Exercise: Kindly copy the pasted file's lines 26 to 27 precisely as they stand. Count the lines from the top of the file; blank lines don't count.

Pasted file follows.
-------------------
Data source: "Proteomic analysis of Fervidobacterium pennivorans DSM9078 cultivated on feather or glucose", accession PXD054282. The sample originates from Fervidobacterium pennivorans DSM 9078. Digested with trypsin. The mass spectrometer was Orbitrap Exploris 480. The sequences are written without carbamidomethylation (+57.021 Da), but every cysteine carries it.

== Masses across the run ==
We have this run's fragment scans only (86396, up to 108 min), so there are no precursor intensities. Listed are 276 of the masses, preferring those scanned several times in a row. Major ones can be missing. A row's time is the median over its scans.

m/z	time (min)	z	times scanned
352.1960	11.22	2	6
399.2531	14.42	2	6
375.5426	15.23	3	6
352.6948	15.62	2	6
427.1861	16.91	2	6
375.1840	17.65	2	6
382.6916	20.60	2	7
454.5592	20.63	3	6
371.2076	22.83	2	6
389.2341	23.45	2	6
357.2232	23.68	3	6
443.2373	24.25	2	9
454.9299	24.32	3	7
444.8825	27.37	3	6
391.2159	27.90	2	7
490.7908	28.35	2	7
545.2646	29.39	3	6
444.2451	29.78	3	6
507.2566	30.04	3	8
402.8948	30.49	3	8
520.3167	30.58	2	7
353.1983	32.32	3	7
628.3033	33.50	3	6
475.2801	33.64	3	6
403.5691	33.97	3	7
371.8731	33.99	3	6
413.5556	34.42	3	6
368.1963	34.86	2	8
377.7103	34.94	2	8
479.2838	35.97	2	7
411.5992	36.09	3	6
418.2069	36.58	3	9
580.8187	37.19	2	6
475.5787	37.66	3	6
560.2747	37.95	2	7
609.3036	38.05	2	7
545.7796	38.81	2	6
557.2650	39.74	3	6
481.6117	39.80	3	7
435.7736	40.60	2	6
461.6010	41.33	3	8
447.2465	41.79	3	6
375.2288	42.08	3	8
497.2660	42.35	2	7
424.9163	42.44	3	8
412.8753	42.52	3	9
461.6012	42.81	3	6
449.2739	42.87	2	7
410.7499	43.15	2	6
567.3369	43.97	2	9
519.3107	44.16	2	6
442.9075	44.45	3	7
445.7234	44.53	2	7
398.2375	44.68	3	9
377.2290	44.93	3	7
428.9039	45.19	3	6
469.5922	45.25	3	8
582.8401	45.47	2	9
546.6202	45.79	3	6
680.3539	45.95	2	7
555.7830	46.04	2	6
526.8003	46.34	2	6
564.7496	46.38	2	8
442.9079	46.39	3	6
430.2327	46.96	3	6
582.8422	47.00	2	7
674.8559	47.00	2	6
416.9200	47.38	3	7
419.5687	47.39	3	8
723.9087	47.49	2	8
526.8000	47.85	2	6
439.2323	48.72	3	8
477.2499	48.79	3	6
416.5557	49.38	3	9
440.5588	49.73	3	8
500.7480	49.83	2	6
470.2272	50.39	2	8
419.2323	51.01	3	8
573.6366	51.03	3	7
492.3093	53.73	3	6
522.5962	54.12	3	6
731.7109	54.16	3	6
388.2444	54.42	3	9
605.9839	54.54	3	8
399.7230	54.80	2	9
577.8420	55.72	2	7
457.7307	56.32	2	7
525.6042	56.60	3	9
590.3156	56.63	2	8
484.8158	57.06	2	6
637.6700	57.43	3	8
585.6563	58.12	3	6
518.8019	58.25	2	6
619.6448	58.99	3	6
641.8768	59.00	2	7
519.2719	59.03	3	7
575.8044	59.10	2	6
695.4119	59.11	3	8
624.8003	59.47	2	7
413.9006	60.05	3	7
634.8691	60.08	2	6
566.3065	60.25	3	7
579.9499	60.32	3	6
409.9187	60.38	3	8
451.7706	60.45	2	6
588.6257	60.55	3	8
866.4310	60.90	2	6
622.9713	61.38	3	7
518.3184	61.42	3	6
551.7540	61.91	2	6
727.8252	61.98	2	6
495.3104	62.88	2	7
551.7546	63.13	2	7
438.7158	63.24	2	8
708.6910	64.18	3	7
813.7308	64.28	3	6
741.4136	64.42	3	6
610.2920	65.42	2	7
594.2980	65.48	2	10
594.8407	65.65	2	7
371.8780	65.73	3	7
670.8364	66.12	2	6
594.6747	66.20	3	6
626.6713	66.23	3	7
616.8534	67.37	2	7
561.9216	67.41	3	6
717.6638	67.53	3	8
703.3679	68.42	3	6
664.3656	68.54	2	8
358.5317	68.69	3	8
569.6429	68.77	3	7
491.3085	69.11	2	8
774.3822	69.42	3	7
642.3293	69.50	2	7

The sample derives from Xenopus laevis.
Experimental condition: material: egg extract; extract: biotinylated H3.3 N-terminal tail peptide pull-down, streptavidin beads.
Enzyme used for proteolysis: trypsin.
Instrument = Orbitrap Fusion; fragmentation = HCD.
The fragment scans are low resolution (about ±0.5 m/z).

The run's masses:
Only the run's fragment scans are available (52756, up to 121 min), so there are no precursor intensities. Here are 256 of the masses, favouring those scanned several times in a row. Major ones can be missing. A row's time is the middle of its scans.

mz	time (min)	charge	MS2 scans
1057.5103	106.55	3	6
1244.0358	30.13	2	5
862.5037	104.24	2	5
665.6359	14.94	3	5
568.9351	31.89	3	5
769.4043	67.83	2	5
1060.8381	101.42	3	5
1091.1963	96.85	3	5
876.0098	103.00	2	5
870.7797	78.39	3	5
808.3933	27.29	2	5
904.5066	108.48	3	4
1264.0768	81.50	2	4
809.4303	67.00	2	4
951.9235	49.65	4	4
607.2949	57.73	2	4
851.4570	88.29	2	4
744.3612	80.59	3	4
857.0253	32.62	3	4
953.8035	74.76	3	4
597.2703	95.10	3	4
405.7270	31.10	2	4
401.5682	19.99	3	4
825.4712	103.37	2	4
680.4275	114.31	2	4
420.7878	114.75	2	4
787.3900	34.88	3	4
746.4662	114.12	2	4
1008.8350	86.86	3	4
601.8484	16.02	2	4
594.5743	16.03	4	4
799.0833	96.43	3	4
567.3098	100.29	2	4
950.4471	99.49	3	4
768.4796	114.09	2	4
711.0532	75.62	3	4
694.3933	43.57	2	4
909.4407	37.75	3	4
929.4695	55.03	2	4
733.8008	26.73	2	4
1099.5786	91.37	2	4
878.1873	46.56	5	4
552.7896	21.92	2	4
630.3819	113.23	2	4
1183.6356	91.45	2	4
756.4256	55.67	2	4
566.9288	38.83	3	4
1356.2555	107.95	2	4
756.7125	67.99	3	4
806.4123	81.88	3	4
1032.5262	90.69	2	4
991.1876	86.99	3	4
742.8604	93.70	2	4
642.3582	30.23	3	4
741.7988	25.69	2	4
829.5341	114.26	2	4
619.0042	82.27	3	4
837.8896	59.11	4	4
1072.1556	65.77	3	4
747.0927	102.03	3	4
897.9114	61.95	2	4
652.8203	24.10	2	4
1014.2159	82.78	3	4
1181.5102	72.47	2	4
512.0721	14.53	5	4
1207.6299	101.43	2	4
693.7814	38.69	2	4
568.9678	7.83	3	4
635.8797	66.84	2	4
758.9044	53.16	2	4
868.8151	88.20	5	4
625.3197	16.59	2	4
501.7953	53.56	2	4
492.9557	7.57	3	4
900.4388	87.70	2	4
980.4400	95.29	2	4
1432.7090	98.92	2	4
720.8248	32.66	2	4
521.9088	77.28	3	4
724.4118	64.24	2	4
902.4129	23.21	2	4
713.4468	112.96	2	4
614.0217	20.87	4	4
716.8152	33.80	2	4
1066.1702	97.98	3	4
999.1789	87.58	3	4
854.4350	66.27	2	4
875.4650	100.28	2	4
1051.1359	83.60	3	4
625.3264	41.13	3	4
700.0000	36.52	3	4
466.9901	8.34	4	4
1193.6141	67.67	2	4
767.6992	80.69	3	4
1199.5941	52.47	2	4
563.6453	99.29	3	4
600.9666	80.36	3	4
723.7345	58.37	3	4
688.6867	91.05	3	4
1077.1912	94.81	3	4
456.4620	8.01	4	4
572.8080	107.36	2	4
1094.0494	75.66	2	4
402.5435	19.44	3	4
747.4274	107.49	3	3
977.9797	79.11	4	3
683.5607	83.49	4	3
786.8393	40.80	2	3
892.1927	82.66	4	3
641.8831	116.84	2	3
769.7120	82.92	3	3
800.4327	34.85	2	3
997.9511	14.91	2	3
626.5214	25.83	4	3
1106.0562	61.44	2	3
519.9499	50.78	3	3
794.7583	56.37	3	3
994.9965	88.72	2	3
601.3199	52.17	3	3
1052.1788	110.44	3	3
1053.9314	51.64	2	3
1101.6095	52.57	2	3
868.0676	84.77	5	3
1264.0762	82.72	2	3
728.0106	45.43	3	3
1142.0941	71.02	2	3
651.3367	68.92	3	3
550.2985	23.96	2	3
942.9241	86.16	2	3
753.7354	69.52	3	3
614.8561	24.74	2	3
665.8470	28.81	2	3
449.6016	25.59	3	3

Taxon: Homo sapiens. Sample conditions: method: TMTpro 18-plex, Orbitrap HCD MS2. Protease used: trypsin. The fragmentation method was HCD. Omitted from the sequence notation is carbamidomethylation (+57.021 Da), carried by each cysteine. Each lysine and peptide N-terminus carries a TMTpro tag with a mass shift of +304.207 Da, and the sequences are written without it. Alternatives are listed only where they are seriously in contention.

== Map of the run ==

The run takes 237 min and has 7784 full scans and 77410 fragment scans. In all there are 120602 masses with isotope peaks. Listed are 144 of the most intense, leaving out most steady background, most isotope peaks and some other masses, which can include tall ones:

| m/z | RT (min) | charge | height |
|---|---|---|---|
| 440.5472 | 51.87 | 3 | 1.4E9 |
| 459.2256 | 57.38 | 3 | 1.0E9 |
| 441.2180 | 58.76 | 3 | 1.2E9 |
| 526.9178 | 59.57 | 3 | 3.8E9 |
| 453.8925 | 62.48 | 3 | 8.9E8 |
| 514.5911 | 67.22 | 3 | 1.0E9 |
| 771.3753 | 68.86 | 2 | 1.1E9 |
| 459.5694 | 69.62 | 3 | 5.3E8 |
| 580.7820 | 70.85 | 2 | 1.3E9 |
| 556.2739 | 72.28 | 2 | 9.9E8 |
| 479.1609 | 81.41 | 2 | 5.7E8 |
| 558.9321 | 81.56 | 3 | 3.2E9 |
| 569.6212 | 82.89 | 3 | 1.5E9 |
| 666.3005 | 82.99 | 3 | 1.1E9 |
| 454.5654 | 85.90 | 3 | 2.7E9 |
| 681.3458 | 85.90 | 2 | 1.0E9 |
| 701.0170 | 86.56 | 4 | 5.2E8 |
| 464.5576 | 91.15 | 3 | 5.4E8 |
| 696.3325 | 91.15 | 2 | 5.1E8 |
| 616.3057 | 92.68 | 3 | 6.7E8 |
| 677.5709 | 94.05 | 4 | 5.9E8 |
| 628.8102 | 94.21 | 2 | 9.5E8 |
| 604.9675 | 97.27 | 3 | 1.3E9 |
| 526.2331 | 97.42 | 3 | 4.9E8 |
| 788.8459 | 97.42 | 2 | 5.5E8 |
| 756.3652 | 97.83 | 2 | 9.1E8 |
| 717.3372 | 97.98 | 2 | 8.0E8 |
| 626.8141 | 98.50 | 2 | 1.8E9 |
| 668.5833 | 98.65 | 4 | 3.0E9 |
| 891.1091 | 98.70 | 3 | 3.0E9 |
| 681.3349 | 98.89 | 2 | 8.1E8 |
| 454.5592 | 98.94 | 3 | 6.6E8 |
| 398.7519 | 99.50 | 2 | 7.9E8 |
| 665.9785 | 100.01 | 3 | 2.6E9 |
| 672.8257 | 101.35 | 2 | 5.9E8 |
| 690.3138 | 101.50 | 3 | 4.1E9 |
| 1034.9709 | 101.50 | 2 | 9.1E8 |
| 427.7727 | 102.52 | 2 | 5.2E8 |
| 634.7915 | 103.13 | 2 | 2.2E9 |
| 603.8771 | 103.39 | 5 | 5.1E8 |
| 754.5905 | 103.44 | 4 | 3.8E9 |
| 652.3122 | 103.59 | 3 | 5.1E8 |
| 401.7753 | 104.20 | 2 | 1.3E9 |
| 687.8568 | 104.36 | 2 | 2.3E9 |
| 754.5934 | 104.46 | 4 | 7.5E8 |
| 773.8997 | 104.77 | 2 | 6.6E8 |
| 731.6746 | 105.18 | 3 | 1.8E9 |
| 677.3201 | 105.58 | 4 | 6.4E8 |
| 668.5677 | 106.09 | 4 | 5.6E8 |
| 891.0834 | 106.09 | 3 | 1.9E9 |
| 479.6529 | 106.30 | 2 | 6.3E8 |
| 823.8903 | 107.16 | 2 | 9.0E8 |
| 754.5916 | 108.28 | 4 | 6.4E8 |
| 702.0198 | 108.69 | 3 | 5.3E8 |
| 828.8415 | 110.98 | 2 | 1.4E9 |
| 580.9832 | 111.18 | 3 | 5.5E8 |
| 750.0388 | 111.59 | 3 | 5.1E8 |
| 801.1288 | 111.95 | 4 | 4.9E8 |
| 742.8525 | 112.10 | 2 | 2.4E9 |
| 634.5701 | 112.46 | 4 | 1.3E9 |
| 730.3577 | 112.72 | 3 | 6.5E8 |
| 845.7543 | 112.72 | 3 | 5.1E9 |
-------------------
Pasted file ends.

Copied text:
353.1983	32.32	3	7
628.3033	33.50	3	6